The Voyager KA500 by Kaito is a shortwave, AM/FM, and weather band radio receiver that’s built for emergencies. It’s certainly not just for emergencies though; I have brought it on several camping trips, and it really comes in handy to be able to hear the weather reports when you are out of cellphone signal range.
If the power and Internet goes down due to extreme weather, earthquake, or other types of natural disasters, good luck staying informed of what’s going on around you if you don’t have one of these radios. The KA500, on the other hand, doesn’t care if your house loses power. A 600mAh Nickel Metal Hydride rechargeable battery pack powers the radio. That battery is then charged from several different sources, including a solar panel, a hand crank generator, a 5-volt USB port, and even a 6-volt wall plug. The radio can even be powered from 3 AA batteries.
The Voyager can receive the following bands/frequencies:
WX: Channels 1-7
This radio also has a few other handy features that would definitely come in handy during an emergency: a LED reading lamp, a LED flashlight, and a red LED emergency blinker (labeled as “SOS” but it does not actually send the SOS message, just a steady blinking strobe). None of these LED light are very bright but having a little light is certainly better than none at all when things are pitch black. Also included is a built-in retractable antenna, 3.5mm stereo headphone jack and a convenient rubberized carry strap. A couple areas that could use improvement would be adding some rubber shock absorption to the corners as well as adding O-rings to making the radio water-resistant.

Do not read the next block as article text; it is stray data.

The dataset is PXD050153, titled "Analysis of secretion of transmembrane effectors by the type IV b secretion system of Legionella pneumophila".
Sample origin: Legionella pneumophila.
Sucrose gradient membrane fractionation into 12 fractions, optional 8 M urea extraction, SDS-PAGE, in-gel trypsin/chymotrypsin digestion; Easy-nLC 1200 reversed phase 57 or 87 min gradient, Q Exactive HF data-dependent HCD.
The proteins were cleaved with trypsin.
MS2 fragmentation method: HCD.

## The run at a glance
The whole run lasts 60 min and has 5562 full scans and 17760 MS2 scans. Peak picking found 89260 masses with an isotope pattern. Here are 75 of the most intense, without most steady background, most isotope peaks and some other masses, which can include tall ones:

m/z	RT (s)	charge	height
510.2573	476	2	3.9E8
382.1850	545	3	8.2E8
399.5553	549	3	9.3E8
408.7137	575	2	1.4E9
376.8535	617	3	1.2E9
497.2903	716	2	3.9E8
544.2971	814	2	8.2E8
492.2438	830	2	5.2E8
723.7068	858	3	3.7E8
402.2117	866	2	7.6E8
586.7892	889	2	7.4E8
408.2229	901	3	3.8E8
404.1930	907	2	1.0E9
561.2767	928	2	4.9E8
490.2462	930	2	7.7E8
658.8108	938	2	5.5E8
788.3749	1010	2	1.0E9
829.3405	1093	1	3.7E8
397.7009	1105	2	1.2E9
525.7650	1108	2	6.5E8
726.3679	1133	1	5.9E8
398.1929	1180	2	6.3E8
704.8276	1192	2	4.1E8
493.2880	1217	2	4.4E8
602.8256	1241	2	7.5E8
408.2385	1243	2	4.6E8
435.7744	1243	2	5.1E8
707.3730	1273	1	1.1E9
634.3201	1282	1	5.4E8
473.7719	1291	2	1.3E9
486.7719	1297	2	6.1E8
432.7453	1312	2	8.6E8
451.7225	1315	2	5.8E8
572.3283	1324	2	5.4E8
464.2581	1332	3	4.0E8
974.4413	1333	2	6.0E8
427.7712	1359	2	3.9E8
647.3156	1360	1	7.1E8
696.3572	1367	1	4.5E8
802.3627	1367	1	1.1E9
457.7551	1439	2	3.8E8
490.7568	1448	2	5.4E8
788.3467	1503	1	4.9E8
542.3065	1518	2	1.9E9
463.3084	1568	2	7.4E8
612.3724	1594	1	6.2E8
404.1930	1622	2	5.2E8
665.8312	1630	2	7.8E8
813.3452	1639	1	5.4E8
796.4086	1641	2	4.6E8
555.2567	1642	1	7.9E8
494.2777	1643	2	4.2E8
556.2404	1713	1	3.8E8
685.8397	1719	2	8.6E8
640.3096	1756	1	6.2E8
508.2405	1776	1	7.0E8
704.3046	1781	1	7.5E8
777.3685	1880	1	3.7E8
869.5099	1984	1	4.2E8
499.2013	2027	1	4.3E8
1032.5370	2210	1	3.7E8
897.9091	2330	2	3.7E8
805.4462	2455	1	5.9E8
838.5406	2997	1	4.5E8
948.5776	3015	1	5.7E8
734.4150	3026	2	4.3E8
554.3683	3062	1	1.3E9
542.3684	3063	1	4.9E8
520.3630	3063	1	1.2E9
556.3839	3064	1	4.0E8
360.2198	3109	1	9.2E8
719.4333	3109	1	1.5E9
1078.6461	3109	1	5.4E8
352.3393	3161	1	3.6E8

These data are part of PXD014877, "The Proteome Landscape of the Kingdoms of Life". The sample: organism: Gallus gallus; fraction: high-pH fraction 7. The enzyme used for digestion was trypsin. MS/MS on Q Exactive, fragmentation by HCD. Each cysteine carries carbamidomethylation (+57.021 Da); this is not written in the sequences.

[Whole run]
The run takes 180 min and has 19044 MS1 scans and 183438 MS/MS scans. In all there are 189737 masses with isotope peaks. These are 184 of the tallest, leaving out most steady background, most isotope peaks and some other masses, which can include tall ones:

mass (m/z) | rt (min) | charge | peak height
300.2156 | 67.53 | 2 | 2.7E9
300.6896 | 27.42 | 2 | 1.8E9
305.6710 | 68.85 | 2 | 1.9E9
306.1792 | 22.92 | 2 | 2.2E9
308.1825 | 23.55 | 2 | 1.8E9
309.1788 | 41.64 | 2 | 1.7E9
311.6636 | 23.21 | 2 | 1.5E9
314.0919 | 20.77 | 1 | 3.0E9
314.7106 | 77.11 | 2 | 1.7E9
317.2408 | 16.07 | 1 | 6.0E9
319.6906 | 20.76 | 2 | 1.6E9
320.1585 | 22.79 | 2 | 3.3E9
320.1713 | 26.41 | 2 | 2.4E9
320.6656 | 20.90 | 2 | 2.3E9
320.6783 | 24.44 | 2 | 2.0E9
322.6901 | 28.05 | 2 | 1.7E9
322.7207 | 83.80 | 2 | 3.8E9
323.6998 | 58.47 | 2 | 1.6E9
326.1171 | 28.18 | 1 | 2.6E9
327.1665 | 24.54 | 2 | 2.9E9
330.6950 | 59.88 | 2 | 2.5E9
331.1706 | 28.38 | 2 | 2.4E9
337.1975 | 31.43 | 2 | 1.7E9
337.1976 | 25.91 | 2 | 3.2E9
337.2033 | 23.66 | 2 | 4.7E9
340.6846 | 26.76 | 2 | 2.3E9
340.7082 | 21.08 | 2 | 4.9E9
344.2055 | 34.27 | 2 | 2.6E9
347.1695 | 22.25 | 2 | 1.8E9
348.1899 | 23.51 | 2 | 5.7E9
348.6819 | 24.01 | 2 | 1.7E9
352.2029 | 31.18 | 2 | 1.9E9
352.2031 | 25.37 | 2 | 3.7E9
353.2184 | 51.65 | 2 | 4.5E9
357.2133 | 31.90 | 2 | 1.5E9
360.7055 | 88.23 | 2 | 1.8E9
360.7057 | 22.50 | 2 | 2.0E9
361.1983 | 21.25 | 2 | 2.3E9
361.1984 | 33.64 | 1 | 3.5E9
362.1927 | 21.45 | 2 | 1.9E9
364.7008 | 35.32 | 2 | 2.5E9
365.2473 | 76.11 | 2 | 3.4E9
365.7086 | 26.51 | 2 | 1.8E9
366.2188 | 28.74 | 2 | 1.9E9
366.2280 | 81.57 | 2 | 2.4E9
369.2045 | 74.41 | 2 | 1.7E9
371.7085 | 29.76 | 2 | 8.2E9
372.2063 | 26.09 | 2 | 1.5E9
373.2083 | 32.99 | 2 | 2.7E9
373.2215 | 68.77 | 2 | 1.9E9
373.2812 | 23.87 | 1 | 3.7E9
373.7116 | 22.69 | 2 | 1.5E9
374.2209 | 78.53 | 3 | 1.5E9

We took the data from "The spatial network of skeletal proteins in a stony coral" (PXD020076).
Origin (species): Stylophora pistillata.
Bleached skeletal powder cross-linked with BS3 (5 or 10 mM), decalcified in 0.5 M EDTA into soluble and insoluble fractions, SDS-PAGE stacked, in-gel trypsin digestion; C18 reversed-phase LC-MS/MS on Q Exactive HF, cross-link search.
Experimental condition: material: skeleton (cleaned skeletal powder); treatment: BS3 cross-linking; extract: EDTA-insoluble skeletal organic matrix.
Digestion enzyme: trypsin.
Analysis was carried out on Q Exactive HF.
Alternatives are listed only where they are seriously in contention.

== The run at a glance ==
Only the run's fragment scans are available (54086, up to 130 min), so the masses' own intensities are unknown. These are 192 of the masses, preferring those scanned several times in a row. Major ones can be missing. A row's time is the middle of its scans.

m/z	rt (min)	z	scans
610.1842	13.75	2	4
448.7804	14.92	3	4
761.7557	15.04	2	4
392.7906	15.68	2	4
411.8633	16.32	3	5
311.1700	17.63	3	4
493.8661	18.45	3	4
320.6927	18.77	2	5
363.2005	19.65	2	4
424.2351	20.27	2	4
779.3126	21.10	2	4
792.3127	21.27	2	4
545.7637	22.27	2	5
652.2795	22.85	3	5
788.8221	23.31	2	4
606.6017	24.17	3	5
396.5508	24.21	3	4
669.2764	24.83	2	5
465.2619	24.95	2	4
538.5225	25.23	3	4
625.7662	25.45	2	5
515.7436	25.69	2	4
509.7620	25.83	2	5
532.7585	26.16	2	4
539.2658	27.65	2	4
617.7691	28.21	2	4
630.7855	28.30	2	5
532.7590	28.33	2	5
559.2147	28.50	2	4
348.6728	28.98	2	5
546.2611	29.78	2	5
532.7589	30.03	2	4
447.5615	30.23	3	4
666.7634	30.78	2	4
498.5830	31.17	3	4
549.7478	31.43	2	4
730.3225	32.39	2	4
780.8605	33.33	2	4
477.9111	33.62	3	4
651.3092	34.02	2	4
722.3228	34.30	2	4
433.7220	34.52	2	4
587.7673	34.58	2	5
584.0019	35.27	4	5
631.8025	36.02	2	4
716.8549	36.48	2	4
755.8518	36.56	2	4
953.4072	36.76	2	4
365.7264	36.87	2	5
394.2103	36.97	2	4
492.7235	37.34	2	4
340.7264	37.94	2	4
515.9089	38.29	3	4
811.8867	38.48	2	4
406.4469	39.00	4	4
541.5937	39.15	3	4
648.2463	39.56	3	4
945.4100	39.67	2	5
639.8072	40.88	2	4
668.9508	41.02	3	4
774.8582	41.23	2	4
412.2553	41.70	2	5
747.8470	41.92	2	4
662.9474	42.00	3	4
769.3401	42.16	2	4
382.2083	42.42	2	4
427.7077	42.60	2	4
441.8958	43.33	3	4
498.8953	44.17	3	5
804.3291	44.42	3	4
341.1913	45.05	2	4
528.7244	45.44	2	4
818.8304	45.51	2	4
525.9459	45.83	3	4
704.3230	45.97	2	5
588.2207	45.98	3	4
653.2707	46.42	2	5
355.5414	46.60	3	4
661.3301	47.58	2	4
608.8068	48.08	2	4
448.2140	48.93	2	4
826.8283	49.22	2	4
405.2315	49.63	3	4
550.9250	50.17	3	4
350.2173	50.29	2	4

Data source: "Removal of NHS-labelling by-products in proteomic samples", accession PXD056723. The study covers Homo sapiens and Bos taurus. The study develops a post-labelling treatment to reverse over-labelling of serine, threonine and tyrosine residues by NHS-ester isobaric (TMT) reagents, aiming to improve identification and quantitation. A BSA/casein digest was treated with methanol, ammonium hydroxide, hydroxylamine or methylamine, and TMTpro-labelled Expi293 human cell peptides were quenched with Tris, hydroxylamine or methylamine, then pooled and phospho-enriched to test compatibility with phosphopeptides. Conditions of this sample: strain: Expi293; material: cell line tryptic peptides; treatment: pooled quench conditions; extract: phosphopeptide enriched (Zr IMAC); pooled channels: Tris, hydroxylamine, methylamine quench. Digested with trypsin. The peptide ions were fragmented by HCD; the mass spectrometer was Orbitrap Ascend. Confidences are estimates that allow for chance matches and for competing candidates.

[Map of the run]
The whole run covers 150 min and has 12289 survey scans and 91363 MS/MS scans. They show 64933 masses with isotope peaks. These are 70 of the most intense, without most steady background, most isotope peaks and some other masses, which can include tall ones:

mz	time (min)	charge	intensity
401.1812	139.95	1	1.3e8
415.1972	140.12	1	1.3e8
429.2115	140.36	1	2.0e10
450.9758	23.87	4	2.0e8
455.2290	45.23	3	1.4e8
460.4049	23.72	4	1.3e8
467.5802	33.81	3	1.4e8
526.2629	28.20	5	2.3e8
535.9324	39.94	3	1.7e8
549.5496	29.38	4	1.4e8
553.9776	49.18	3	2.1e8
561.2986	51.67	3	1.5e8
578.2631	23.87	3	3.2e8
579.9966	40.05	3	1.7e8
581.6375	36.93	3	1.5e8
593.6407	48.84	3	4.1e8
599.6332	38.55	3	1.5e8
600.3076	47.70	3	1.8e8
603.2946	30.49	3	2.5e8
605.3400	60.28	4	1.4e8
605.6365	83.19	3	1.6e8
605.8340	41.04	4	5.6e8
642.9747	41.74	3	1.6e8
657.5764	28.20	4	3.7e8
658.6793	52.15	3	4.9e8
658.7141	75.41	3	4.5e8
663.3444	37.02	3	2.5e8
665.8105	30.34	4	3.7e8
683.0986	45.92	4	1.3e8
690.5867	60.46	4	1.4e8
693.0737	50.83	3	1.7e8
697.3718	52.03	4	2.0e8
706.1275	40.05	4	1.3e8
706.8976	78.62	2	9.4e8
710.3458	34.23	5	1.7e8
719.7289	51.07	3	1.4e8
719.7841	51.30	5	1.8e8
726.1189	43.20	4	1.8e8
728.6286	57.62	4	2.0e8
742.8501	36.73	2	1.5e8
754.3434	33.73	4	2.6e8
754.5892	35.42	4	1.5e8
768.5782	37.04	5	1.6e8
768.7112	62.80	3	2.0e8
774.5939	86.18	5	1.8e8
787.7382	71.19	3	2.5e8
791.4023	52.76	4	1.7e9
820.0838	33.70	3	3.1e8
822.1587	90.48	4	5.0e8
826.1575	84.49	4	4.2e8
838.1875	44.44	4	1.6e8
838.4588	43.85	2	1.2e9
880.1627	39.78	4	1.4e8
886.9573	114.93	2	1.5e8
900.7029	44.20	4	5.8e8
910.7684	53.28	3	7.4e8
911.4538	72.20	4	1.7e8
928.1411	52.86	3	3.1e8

Another feature that’s missing from this radio is an external antenna port. This would have been really useful since shortwave frequencies need a considerably long antenna if you want to receive very distant stations. Luckily, there is a workaround. Kaito sells a shortwave antenna that connects itself to your radios preexisting telescopic antenna.
Another cool feature has to do with the USB port. Not only is it used to charge up the radios internal battery, but it can also be used to output power to charge any device that charges from a USB port by simply flipping a tiny switch located next to it. Unfortunately, this only works when you are rotating the hand crank. It would have been handy if the solar panel and internal battery were able to output power to the USB port as well.
During my testing, I found this radio performed quite well. I was able to tune in many local stations on the AM/FM bands, and the audio was loud and clear. Here in the greater San Francisco Bay Area, I was able to receive weather forecast transmissions on 2 out of the 7 weather channels.
If you want to catch up on world events, just switch over to either of the shortwave bands and see what you can find. I found that when tuning this radio on the shortwave bands, its best to turn the dial extremely slowly since it’s fairly easy to accidentally miss weak signals.
I really enjoyed testing this radio. It does everything it’s designed to do, and it does it quite well. If you want to add a multiband radio to your emergency kit or camping gear, this is definitely a great option.
Made in China
· Voyager KA500: $47-$70
· Shortwave Antenna: $10-$15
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